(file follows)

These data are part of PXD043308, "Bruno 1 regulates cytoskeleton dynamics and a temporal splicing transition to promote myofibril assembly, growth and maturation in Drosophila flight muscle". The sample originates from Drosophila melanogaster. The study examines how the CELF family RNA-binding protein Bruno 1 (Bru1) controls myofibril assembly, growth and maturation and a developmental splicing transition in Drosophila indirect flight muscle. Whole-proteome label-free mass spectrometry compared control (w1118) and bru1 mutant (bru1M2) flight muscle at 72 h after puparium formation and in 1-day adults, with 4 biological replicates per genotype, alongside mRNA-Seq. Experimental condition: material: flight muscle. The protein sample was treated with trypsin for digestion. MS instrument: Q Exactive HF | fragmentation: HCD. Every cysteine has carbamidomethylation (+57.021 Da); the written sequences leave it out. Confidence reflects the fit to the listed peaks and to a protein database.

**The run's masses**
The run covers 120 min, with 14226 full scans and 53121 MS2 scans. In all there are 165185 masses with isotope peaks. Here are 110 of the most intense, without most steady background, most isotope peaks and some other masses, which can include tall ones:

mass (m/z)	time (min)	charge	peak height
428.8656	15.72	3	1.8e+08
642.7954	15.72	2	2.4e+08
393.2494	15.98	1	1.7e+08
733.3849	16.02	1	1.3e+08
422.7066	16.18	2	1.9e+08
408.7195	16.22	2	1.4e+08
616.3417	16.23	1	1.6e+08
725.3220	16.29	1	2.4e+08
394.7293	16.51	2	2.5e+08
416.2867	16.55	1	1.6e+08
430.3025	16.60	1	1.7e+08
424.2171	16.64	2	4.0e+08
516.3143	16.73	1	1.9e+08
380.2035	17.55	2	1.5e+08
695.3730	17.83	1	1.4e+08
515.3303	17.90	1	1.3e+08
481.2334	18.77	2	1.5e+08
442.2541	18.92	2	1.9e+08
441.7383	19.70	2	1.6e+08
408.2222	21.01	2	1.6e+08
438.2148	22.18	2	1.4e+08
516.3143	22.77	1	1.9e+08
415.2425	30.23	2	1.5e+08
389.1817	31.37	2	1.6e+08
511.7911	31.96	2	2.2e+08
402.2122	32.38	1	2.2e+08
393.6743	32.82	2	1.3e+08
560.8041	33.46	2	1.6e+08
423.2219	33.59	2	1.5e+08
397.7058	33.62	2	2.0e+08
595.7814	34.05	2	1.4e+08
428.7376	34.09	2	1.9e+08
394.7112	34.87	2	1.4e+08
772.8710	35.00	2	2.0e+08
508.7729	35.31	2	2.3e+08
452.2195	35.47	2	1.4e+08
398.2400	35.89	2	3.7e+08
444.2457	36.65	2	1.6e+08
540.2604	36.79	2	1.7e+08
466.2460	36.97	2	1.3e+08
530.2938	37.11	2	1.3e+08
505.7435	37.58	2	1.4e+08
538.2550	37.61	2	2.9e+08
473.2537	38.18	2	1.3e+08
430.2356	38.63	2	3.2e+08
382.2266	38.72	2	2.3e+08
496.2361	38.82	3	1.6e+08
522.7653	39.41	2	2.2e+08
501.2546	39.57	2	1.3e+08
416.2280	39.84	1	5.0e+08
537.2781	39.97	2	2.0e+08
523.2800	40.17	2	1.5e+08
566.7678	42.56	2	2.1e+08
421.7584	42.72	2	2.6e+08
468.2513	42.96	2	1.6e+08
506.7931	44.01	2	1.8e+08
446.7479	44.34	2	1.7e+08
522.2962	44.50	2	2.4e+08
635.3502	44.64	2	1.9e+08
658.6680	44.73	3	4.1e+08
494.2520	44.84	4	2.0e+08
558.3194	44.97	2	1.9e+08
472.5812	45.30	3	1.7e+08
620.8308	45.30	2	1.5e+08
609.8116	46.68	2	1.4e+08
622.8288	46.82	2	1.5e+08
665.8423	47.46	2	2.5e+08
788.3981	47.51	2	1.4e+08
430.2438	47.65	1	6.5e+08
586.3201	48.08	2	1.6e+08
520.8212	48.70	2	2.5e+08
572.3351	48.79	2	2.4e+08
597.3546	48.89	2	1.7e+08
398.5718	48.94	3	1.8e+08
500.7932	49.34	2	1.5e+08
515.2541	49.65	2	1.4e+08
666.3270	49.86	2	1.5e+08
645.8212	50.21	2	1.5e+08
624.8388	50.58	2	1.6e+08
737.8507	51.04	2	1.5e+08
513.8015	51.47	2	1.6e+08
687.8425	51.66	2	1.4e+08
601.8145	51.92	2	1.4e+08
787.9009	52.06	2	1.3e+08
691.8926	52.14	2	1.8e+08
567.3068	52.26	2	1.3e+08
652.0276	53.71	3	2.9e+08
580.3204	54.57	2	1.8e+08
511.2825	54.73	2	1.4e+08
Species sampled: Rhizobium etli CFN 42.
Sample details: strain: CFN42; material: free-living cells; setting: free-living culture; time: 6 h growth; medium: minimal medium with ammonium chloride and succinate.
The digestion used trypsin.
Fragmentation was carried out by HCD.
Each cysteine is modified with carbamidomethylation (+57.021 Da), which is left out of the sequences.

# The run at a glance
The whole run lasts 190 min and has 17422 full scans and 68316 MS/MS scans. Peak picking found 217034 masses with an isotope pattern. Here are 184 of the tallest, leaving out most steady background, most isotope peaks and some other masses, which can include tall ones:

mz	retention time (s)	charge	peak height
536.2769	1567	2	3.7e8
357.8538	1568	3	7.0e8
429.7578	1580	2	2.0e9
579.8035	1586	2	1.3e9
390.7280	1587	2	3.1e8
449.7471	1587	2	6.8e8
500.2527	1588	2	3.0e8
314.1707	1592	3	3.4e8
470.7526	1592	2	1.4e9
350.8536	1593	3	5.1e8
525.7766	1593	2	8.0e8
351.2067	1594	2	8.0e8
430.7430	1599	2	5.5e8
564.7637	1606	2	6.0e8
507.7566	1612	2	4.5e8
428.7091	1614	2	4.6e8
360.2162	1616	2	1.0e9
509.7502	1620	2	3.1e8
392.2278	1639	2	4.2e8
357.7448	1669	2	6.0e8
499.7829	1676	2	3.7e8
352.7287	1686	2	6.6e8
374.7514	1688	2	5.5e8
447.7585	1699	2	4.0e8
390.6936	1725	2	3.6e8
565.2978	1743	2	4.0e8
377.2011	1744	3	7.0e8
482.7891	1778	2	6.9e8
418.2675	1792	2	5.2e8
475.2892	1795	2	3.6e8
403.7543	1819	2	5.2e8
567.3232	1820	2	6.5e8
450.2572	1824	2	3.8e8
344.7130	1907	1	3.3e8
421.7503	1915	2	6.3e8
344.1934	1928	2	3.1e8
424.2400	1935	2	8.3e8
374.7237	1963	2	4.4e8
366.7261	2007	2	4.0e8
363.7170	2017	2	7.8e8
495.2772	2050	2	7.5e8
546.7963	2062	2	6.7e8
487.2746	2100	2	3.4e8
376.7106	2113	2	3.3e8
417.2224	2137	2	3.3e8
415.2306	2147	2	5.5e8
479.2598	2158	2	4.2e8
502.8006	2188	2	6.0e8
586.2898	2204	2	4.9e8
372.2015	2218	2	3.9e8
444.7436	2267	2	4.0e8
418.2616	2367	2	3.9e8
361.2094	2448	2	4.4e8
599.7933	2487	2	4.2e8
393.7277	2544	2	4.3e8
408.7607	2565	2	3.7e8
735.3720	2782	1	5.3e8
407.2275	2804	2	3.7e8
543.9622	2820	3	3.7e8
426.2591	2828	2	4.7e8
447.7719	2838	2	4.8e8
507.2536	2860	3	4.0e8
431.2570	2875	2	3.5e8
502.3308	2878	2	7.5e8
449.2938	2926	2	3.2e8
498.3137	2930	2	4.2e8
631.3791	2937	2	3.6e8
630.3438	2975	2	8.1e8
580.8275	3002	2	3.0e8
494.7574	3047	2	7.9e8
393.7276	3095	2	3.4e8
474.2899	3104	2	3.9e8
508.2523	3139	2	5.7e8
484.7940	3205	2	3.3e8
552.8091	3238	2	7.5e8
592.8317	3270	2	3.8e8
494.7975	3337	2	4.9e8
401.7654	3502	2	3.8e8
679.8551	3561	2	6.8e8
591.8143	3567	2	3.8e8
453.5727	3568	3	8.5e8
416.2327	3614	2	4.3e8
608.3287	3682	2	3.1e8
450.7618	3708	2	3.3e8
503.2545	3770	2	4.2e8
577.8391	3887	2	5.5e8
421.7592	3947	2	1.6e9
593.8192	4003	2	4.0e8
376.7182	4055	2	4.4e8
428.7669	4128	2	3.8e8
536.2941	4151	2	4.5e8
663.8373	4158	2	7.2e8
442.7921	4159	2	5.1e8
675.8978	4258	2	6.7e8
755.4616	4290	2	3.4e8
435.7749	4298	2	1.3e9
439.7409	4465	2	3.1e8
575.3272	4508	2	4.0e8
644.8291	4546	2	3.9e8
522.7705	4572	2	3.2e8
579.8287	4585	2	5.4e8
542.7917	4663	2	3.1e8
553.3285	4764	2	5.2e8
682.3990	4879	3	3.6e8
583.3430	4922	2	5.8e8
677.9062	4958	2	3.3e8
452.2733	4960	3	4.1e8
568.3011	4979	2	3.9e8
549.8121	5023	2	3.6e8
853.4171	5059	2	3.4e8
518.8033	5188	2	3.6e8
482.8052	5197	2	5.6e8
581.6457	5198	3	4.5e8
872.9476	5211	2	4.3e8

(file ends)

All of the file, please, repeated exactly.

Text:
These data are part of PXD043308, "Bruno 1 regulates cytoskeleton dynamics and a temporal splicing transition to promote myofibril assembly, growth and maturation in Drosophila flight muscle". The sample originates from Drosophila melanogaster. The study examines how the CELF family RNA-binding protein Bruno 1 (Bru1) controls myofibril assembly, growth and maturation and a developmental splicing transition in Drosophila indirect flight muscle. Whole-proteome label-free mass spectrometry compared control (w1118) and bru1 mutant (bru1M2) flight muscle at 72 h after puparium formation and in 1-day adults, with 4 biological replicates per genotype, alongside mRNA-Seq. Experimental condition: material: flight muscle. The protein sample was treated with trypsin for digestion. MS instrument: Q Exactive HF | fragmentation: HCD. Every cysteine has carbamidomethylation (+57.021 Da); the written sequences leave it out. Confidence reflects the fit to the listed peaks and to a protein database.

**The run's masses**
The run covers 120 min, with 14226 full scans and 53121 MS2 scans. In all there are 165185 masses with isotope peaks. Here are 110 of the most intense, without most steady background, most isotope peaks and some other masses, which can include tall ones:

mass (m/z)	time (min)	charge	peak height
428.8656	15.72	3	1.8e+08
642.7954	15.72	2	2.4e+08
393.2494	15.98	1	1.7e+08
733.3849	16.02	1	1.3e+08
422.7066	16.18	2	1.9e+08
408.7195	16.22	2	1.4e+08
616.3417	16.23	1	1.6e+08
725.3220	16.29	1	2.4e+08
394.7293	16.51	2	2.5e+08
416.2867	16.55	1	1.6e+08
430.3025	16.60	1	1.7e+08
424.2171	16.64	2	4.0e+08
516.3143	16.73	1	1.9e+08
380.2035	17.55	2	1.5e+08
695.3730	17.83	1	1.4e+08
515.3303	17.90	1	1.3e+08
481.2334	18.77	2	1.5e+08
442.2541	18.92	2	1.9e+08
441.7383	19.70	2	1.6e+08
408.2222	21.01	2	1.6e+08
438.2148	22.18	2	1.4e+08
516.3143	22.77	1	1.9e+08
415.2425	30.23	2	1.5e+08
389.1817	31.37	2	1.6e+08
511.7911	31.96	2	2.2e+08
402.2122	32.38	1	2.2e+08
393.6743	32.82	2	1.3e+08
560.8041	33.46	2	1.6e+08
423.2219	33.59	2	1.5e+08
397.7058	33.62	2	2.0e+08
595.7814	34.05	2	1.4e+08
428.7376	34.09	2	1.9e+08
394.7112	34.87	2	1.4e+08
772.8710	35.00	2	2.0e+08
508.7729	35.31	2	2.3e+08
452.2195	35.47	2	1.4e+08
398.2400	35.89	2	3.7e+08
444.2457	36.65	2	1.6e+08
540.2604	36.79	2	1.7e+08
466.2460	36.97	2	1.3e+08
530.2938	37.11	2	1.3e+08
505.7435	37.58	2	1.4e+08
538.2550	37.61	2	2.9e+08
473.2537	38.18	2	1.3e+08
430.2356	38.63	2	3.2e+08
382.2266	38.72	2	2.3e+08
496.2361	38.82	3	1.6e+08
522.7653	39.41	2	2.2e+08
501.2546	39.57	2	1.3e+08
416.2280	39.84	1	5.0e+08
537.2781	39.97	2	2.0e+08
523.2800	40.17	2	1.5e+08
566.7678	42.56	2	2.1e+08
421.7584	42.72	2	2.6e+08
468.2513	42.96	2	1.6e+08
506.7931	44.01	2	1.8e+08
446.7479	44.34	2	1.7e+08
522.2962	44.50	2	2.4e+08
635.3502	44.64	2	1.9e+08
658.6680	44.73	3	4.1e+08
494.2520	44.84	4	2.0e+08
558.3194	44.97	2	1.9e+08
472.5812	45.30	3	1.7e+08
620.8308	45.30	2	1.5e+08
609.8116	46.68	2	1.4e+08
622.8288	46.82	2	1.5e+08
665.8423	47.46	2	2.5e+08
788.3981	47.51	2	1.4e+08
430.2438	47.65	1	6.5e+08
586.3201	48.08	2	1.6e+08
520.8212	48.70	2	2.5e+08
572.3351	48.79	2	2.4e+08
597.3546	48.89	2	1.7e+08
398.5718	48.94	3	1.8e+08
500.7932	49.34	2	1.5e+08
515.2541	49.65	2	1.4e+08
666.3270	49.86	2	1.5e+08
645.8212	50.21	2	1.5e+08
624.8388	50.58	2	1.6e+08
737.8507	51.04	2	1.5e+08
513.8015	51.47	2	1.6e+08
687.8425	51.66	2	1.4e+08
601.8145	51.92	2	1.4e+08
787.9009	52.06	2	1.3e+08
691.8926	52.14	2	1.8e+08
567.3068	52.26	2	1.3e+08
652.0276	53.71	3	2.9e+08
580.3204	54.57	2	1.8e+08
511.2825	54.73	2	1.4e+08
Species sampled: Rhizobium etli CFN 42.
Sample details: strain: CFN42; material: free-living cells; setting: free-living culture; time: 6 h growth; medium: minimal medium with ammonium chloride and succinate.
The digestion used trypsin.
Fragmentation was carried out by HCD.
Each cysteine is modified with carbamidomethylation (+57.021 Da), which is left out of the sequences.

# The run at a glance
The whole run lasts 190 min and has 17422 full scans and 68316 MS/MS scans. Peak picking found 217034 masses with an isotope pattern. Here are 184 of the tallest, leaving out most steady background, most isotope peaks and some other masses, which can include tall ones:

mz	retention time (s)	charge	peak height
536.2769	1567	2	3.7e8
357.8538	1568	3	7.0e8
429.7578	1580	2	2.0e9
579.8035	1586	2	1.3e9
390.7280	1587	2	3.1e8
449.7471	1587	2	6.8e8
500.2527	1588	2	3.0e8
314.1707	1592	3	3.4e8
470.7526	1592	2	1.4e9
350.8536	1593	3	5.1e8
525.7766	1593	2	8.0e8
351.2067	1594	2	8.0e8
430.7430	1599	2	5.5e8
564.7637	1606	2	6.0e8
507.7566	1612	2	4.5e8
428.7091	1614	2	4.6e8
360.2162	1616	2	1.0e9
509.7502	1620	2	3.1e8
392.2278	1639	2	4.2e8
357.7448	1669	2	6.0e8
499.7829	1676	2	3.7e8
352.7287	1686	2	6.6e8
374.7514	1688	2	5.5e8
447.7585	1699	2	4.0e8
390.6936	1725	2	3.6e8
565.2978	1743	2	4.0e8
377.2011	1744	3	7.0e8
482.7891	1778	2	6.9e8
418.2675	1792	2	5.2e8
475.2892	1795	2	3.6e8
403.7543	1819	2	5.2e8
567.3232	1820	2	6.5e8
450.2572	1824	2	3.8e8
344.7130	1907	1	3.3e8
421.7503	1915	2	6.3e8
344.1934	1928	2	3.1e8
424.2400	1935	2	8.3e8
374.7237	1963	2	4.4e8
366.7261	2007	2	4.0e8
363.7170	2017	2	7.8e8
495.2772	2050	2	7.5e8
546.7963	2062	2	6.7e8
487.2746	2100	2	3.4e8
376.7106	2113	2	3.3e8
417.2224	2137	2	3.3e8
415.2306	2147	2	5.5e8
479.2598	2158	2	4.2e8
502.8006	2188	2	6.0e8
586.2898	2204	2	4.9e8
372.2015	2218	2	3.9e8
444.7436	2267	2	4.0e8
418.2616	2367	2	3.9e8
361.2094	2448	2	4.4e8
599.7933	2487	2	4.2e8
393.7277	2544	2	4.3e8
408.7607	2565	2	3.7e8
735.3720	2782	1	5.3e8
407.2275	2804	2	3.7e8
543.9622	2820	3	3.7e8
426.2591	2828	2	4.7e8
447.7719	2838	2	4.8e8
507.2536	2860	3	4.0e8
431.2570	2875	2	3.5e8
502.3308	2878	2	7.5e8
449.2938	2926	2	3.2e8
498.3137	2930	2	4.2e8
631.3791	2937	2	3.6e8
630.3438	2975	2	8.1e8
580.8275	3002	2	3.0e8
494.7574	3047	2	7.9e8
393.7276	3095	2	3.4e8
474.2899	3104	2	3.9e8
508.2523	3139	2	5.7e8
484.7940	3205	2	3.3e8
552.8091	3238	2	7.5e8
592.8317	3270	2	3.8e8
494.7975	3337	2	4.9e8
401.7654	3502	2	3.8e8
679.8551	3561	2	6.8e8
591.8143	3567	2	3.8e8
453.5727	3568	3	8.5e8
416.2327	3614	2	4.3e8
608.3287	3682	2	3.1e8
450.7618	3708	2	3.3e8
503.2545	3770	2	4.2e8
577.8391	3887	2	5.5e8
421.7592	3947	2	1.6e9
593.8192	4003	2	4.0e8
376.7182	4055	2	4.4e8
428.7669	4128	2	3.8e8
536.2941	4151	2	4.5e8
663.8373	4158	2	7.2e8
442.7921	4159	2	5.1e8
675.8978	4258	2	6.7e8
755.4616	4290	2	3.4e8
435.7749	4298	2	1.3e9
439.7409	4465	2	3.1e8
575.3272	4508	2	4.0e8
644.8291	4546	2	3.9e8
522.7705	4572	2	3.2e8
579.8287	4585	2	5.4e8
542.7917	4663	2	3.1e8
553.3285	4764	2	5.2e8
682.3990	4879	3	3.6e8
583.3430	4922	2	5.8e8
677.9062	4958	2	3.3e8
452.2733	4960	3	4.1e8
568.3011	4979	2	3.9e8
549.8121	5023	2	3.6e8
853.4171	5059	2	3.4e8
518.8033	5188	2	3.6e8
482.8052	5197	2	5.6e8
581.6457	5198	3	4.5e8
872.9476	5211	2	4.3e8